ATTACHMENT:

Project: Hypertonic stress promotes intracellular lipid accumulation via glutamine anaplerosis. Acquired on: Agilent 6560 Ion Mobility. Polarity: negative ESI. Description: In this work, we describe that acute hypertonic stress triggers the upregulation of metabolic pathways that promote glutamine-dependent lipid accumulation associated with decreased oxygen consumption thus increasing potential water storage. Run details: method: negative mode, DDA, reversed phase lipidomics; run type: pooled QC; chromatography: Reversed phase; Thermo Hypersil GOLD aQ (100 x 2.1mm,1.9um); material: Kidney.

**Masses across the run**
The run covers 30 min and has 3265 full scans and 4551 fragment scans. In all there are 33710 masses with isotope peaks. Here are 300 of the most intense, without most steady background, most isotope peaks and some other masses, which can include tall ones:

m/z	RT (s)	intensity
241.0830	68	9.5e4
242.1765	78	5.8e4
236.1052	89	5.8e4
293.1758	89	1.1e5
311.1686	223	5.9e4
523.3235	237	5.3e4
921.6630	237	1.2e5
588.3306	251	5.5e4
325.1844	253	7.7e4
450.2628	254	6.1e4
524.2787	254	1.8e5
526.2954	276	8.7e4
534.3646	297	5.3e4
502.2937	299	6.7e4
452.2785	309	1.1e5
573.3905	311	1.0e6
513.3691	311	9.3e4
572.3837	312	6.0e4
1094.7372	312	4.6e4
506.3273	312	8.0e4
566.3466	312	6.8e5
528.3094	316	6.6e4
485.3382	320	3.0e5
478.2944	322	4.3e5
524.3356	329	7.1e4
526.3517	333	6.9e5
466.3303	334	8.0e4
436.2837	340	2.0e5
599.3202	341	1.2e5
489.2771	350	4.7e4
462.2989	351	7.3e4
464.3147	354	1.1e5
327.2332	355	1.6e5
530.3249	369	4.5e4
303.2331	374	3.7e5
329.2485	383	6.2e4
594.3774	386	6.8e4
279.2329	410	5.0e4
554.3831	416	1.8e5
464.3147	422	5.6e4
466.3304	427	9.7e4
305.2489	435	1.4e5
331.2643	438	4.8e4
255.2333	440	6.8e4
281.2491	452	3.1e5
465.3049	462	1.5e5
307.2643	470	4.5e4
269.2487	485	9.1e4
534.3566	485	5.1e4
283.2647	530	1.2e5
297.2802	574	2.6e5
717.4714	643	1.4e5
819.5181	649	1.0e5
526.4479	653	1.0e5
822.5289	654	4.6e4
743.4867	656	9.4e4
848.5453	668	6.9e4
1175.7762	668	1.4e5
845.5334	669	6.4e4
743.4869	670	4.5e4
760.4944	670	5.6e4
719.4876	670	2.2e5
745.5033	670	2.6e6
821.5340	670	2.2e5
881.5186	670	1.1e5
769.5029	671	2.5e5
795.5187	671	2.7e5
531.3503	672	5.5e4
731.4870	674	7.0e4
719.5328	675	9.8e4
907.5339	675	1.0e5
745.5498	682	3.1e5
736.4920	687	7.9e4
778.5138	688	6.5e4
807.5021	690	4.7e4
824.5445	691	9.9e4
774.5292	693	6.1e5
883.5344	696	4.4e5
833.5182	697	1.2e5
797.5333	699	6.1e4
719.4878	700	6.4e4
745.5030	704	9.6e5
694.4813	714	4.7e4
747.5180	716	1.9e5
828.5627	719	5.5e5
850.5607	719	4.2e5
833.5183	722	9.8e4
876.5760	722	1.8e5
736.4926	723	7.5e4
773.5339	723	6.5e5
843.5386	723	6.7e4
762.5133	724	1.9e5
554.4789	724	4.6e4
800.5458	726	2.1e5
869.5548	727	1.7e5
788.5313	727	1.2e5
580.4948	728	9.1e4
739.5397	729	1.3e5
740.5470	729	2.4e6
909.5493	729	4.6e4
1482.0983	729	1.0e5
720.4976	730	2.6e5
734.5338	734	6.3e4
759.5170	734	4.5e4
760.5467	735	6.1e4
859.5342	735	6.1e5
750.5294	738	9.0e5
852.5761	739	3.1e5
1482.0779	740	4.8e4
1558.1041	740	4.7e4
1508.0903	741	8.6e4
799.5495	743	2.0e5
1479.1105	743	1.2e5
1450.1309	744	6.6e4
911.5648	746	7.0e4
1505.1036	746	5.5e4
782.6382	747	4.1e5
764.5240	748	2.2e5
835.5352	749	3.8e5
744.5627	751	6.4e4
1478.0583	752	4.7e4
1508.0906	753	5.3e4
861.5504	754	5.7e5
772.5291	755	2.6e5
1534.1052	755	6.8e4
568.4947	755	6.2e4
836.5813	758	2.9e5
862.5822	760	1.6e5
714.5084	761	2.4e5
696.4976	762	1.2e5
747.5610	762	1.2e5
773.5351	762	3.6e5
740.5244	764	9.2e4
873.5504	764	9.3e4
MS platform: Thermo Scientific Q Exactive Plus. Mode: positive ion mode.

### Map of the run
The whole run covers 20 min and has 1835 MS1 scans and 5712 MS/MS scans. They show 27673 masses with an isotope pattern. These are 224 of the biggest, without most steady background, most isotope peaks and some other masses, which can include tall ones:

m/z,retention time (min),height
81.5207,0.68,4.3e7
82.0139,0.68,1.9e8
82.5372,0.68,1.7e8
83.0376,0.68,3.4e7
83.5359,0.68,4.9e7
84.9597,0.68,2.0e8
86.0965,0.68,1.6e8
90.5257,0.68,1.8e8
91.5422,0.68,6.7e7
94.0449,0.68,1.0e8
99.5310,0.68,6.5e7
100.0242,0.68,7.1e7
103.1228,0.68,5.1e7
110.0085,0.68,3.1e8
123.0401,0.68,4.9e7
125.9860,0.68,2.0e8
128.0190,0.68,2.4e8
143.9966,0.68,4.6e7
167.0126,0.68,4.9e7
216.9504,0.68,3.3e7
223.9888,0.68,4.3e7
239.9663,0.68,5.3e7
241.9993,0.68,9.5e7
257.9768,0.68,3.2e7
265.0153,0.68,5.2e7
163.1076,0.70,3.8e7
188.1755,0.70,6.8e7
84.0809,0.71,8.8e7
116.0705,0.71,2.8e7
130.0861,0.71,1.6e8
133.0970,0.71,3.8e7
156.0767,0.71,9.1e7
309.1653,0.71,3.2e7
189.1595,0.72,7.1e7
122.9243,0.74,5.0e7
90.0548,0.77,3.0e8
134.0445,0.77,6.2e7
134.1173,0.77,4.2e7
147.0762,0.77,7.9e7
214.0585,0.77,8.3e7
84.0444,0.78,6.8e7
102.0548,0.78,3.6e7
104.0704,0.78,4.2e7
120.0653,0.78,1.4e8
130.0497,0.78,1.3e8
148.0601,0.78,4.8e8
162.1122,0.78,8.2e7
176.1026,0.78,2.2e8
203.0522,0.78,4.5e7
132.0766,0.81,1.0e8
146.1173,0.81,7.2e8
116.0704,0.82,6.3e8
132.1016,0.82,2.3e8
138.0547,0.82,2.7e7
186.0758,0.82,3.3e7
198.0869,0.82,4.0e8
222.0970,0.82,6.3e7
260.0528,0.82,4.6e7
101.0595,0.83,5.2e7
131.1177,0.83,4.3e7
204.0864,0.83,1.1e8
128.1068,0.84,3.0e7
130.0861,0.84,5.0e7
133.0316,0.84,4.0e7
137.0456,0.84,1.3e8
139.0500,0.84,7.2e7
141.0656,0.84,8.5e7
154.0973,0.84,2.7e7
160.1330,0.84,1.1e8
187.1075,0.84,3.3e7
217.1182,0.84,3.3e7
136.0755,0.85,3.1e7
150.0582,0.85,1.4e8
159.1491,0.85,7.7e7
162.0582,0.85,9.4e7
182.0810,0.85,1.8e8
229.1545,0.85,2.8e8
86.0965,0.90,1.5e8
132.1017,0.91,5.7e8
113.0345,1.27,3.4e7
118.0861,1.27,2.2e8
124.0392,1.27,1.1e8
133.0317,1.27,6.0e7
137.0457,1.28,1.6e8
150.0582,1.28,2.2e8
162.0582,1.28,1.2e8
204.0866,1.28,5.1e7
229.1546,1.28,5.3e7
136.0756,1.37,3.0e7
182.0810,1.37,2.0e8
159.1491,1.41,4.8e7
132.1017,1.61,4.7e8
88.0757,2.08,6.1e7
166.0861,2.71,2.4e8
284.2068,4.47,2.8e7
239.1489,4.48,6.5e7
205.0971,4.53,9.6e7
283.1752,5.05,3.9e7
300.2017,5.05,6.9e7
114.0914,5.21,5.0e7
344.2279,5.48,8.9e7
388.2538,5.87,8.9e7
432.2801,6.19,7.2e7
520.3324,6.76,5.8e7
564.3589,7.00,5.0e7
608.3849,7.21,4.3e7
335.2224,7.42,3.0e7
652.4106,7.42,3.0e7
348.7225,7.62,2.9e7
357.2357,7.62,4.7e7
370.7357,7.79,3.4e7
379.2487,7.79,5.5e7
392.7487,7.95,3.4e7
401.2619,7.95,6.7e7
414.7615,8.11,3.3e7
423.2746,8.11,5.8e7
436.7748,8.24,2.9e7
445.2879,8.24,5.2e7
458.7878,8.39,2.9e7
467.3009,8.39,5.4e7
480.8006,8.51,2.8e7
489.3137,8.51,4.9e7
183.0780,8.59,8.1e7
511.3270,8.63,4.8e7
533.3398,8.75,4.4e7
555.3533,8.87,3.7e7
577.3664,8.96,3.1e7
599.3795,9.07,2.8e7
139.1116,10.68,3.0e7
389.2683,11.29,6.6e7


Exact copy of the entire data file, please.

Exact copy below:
Project: Hypertonic stress promotes intracellular lipid accumulation via glutamine anaplerosis. Acquired on: Agilent 6560 Ion Mobility. Polarity: negative ESI. Description: In this work, we describe that acute hypertonic stress triggers the upregulation of metabolic pathways that promote glutamine-dependent lipid accumulation associated with decreased oxygen consumption thus increasing potential water storage. Run details: method: negative mode, DDA, reversed phase lipidomics; run type: pooled QC; chromatography: Reversed phase; Thermo Hypersil GOLD aQ (100 x 2.1mm,1.9um); material: Kidney.

**Masses across the run**
The run covers 30 min and has 3265 full scans and 4551 fragment scans. In all there are 33710 masses with isotope peaks. Here are 300 of the most intense, without most steady background, most isotope peaks and some other masses, which can include tall ones:

m/z	RT (s)	intensity
241.0830	68	9.5e4
242.1765	78	5.8e4
236.1052	89	5.8e4
293.1758	89	1.1e5
311.1686	223	5.9e4
523.3235	237	5.3e4
921.6630	237	1.2e5
588.3306	251	5.5e4
325.1844	253	7.7e4
450.2628	254	6.1e4
524.2787	254	1.8e5
526.2954	276	8.7e4
534.3646	297	5.3e4
502.2937	299	6.7e4
452.2785	309	1.1e5
573.3905	311	1.0e6
513.3691	311	9.3e4
572.3837	312	6.0e4
1094.7372	312	4.6e4
506.3273	312	8.0e4
566.3466	312	6.8e5
528.3094	316	6.6e4
485.3382	320	3.0e5
478.2944	322	4.3e5
524.3356	329	7.1e4
526.3517	333	6.9e5
466.3303	334	8.0e4
436.2837	340	2.0e5
599.3202	341	1.2e5
489.2771	350	4.7e4
462.2989	351	7.3e4
464.3147	354	1.1e5
327.2332	355	1.6e5
530.3249	369	4.5e4
303.2331	374	3.7e5
329.2485	383	6.2e4
594.3774	386	6.8e4
279.2329	410	5.0e4
554.3831	416	1.8e5
464.3147	422	5.6e4
466.3304	427	9.7e4
305.2489	435	1.4e5
331.2643	438	4.8e4
255.2333	440	6.8e4
281.2491	452	3.1e5
465.3049	462	1.5e5
307.2643	470	4.5e4
269.2487	485	9.1e4
534.3566	485	5.1e4
283.2647	530	1.2e5
297.2802	574	2.6e5
717.4714	643	1.4e5
819.5181	649	1.0e5
526.4479	653	1.0e5
822.5289	654	4.6e4
743.4867	656	9.4e4
848.5453	668	6.9e4
1175.7762	668	1.4e5
845.5334	669	6.4e4
743.4869	670	4.5e4
760.4944	670	5.6e4
719.4876	670	2.2e5
745.5033	670	2.6e6
821.5340	670	2.2e5
881.5186	670	1.1e5
769.5029	671	2.5e5
795.5187	671	2.7e5
531.3503	672	5.5e4
731.4870	674	7.0e4
719.5328	675	9.8e4
907.5339	675	1.0e5
745.5498	682	3.1e5
736.4920	687	7.9e4
778.5138	688	6.5e4
807.5021	690	4.7e4
824.5445	691	9.9e4
774.5292	693	6.1e5
883.5344	696	4.4e5
833.5182	697	1.2e5
797.5333	699	6.1e4
719.4878	700	6.4e4
745.5030	704	9.6e5
694.4813	714	4.7e4
747.5180	716	1.9e5
828.5627	719	5.5e5
850.5607	719	4.2e5
833.5183	722	9.8e4
876.5760	722	1.8e5
736.4926	723	7.5e4
773.5339	723	6.5e5
843.5386	723	6.7e4
762.5133	724	1.9e5
554.4789	724	4.6e4
800.5458	726	2.1e5
869.5548	727	1.7e5
788.5313	727	1.2e5
580.4948	728	9.1e4
739.5397	729	1.3e5
740.5470	729	2.4e6
909.5493	729	4.6e4
1482.0983	729	1.0e5
720.4976	730	2.6e5
734.5338	734	6.3e4
759.5170	734	4.5e4
760.5467	735	6.1e4
859.5342	735	6.1e5
750.5294	738	9.0e5
852.5761	739	3.1e5
1482.0779	740	4.8e4
1558.1041	740	4.7e4
1508.0903	741	8.6e4
799.5495	743	2.0e5
1479.1105	743	1.2e5
1450.1309	744	6.6e4
911.5648	746	7.0e4
1505.1036	746	5.5e4
782.6382	747	4.1e5
764.5240	748	2.2e5
835.5352	749	3.8e5
744.5627	751	6.4e4
1478.0583	752	4.7e4
1508.0906	753	5.3e4
861.5504	754	5.7e5
772.5291	755	2.6e5
1534.1052	755	6.8e4
568.4947	755	6.2e4
836.5813	758	2.9e5
862.5822	760	1.6e5
714.5084	761	2.4e5
696.4976	762	1.2e5
747.5610	762	1.2e5
773.5351	762	3.6e5
740.5244	764	9.2e4
873.5504	764	9.3e4
MS platform: Thermo Scientific Q Exactive Plus. Mode: positive ion mode.

### Map of the run
The whole run covers 20 min and has 1835 MS1 scans and 5712 MS/MS scans. They show 27673 masses with an isotope pattern. These are 224 of the biggest, without most steady background, most isotope peaks and some other masses, which can include tall ones:

m/z,retention time (min),height
81.5207,0.68,4.3e7
82.0139,0.68,1.9e8
82.5372,0.68,1.7e8
83.0376,0.68,3.4e7
83.5359,0.68,4.9e7
84.9597,0.68,2.0e8
86.0965,0.68,1.6e8
90.5257,0.68,1.8e8
91.5422,0.68,6.7e7
94.0449,0.68,1.0e8
99.5310,0.68,6.5e7
100.0242,0.68,7.1e7
103.1228,0.68,5.1e7
110.0085,0.68,3.1e8
123.0401,0.68,4.9e7
125.9860,0.68,2.0e8
128.0190,0.68,2.4e8
143.9966,0.68,4.6e7
167.0126,0.68,4.9e7
216.9504,0.68,3.3e7
223.9888,0.68,4.3e7
239.9663,0.68,5.3e7
241.9993,0.68,9.5e7
257.9768,0.68,3.2e7
265.0153,0.68,5.2e7
163.1076,0.70,3.8e7
188.1755,0.70,6.8e7
84.0809,0.71,8.8e7
116.0705,0.71,2.8e7
130.0861,0.71,1.6e8
133.0970,0.71,3.8e7
156.0767,0.71,9.1e7
309.1653,0.71,3.2e7
189.1595,0.72,7.1e7
122.9243,0.74,5.0e7
90.0548,0.77,3.0e8
134.0445,0.77,6.2e7
134.1173,0.77,4.2e7
147.0762,0.77,7.9e7
214.0585,0.77,8.3e7
84.0444,0.78,6.8e7
102.0548,0.78,3.6e7
104.0704,0.78,4.2e7
120.0653,0.78,1.4e8
130.0497,0.78,1.3e8
148.0601,0.78,4.8e8
162.1122,0.78,8.2e7
176.1026,0.78,2.2e8
203.0522,0.78,4.5e7
132.0766,0.81,1.0e8
146.1173,0.81,7.2e8
116.0704,0.82,6.3e8
132.1016,0.82,2.3e8
138.0547,0.82,2.7e7
186.0758,0.82,3.3e7
198.0869,0.82,4.0e8
222.0970,0.82,6.3e7
260.0528,0.82,4.6e7
101.0595,0.83,5.2e7
131.1177,0.83,4.3e7
204.0864,0.83,1.1e8
128.1068,0.84,3.0e7
130.0861,0.84,5.0e7
133.0316,0.84,4.0e7
137.0456,0.84,1.3e8
139.0500,0.84,7.2e7
141.0656,0.84,8.5e7
154.0973,0.84,2.7e7
160.1330,0.84,1.1e8
187.1075,0.84,3.3e7
217.1182,0.84,3.3e7
136.0755,0.85,3.1e7
150.0582,0.85,1.4e8
159.1491,0.85,7.7e7
162.0582,0.85,9.4e7
182.0810,0.85,1.8e8
229.1545,0.85,2.8e8
86.0965,0.90,1.5e8
132.1017,0.91,5.7e8
113.0345,1.27,3.4e7
118.0861,1.27,2.2e8
124.0392,1.27,1.1e8
133.0317,1.27,6.0e7
137.0457,1.28,1.6e8
150.0582,1.28,2.2e8
162.0582,1.28,1.2e8
204.0866,1.28,5.1e7
229.1546,1.28,5.3e7
136.0756,1.37,3.0e7
182.0810,1.37,2.0e8
159.1491,1.41,4.8e7
132.1017,1.61,4.7e8
88.0757,2.08,6.1e7
166.0861,2.71,2.4e8
284.2068,4.47,2.8e7
239.1489,4.48,6.5e7
205.0971,4.53,9.6e7
283.1752,5.05,3.9e7
300.2017,5.05,6.9e7
114.0914,5.21,5.0e7
344.2279,5.48,8.9e7
388.2538,5.87,8.9e7
432.2801,6.19,7.2e7
520.3324,6.76,5.8e7
564.3589,7.00,5.0e7
608.3849,7.21,4.3e7
335.2224,7.42,3.0e7
652.4106,7.42,3.0e7
348.7225,7.62,2.9e7
357.2357,7.62,4.7e7
370.7357,7.79,3.4e7
379.2487,7.79,5.5e7
392.7487,7.95,3.4e7
401.2619,7.95,6.7e7
414.7615,8.11,3.3e7
423.2746,8.11,5.8e7
436.7748,8.24,2.9e7
445.2879,8.24,5.2e7
458.7878,8.39,2.9e7
467.3009,8.39,5.4e7
480.8006,8.51,2.8e7
489.3137,8.51,4.9e7
183.0780,8.59,8.1e7
511.3270,8.63,4.8e7
533.3398,8.75,4.4e7
555.3533,8.87,3.7e7
577.3664,8.96,3.1e7
599.3795,9.07,2.8e7
139.1116,10.68,3.0e7
389.2683,11.29,6.6e7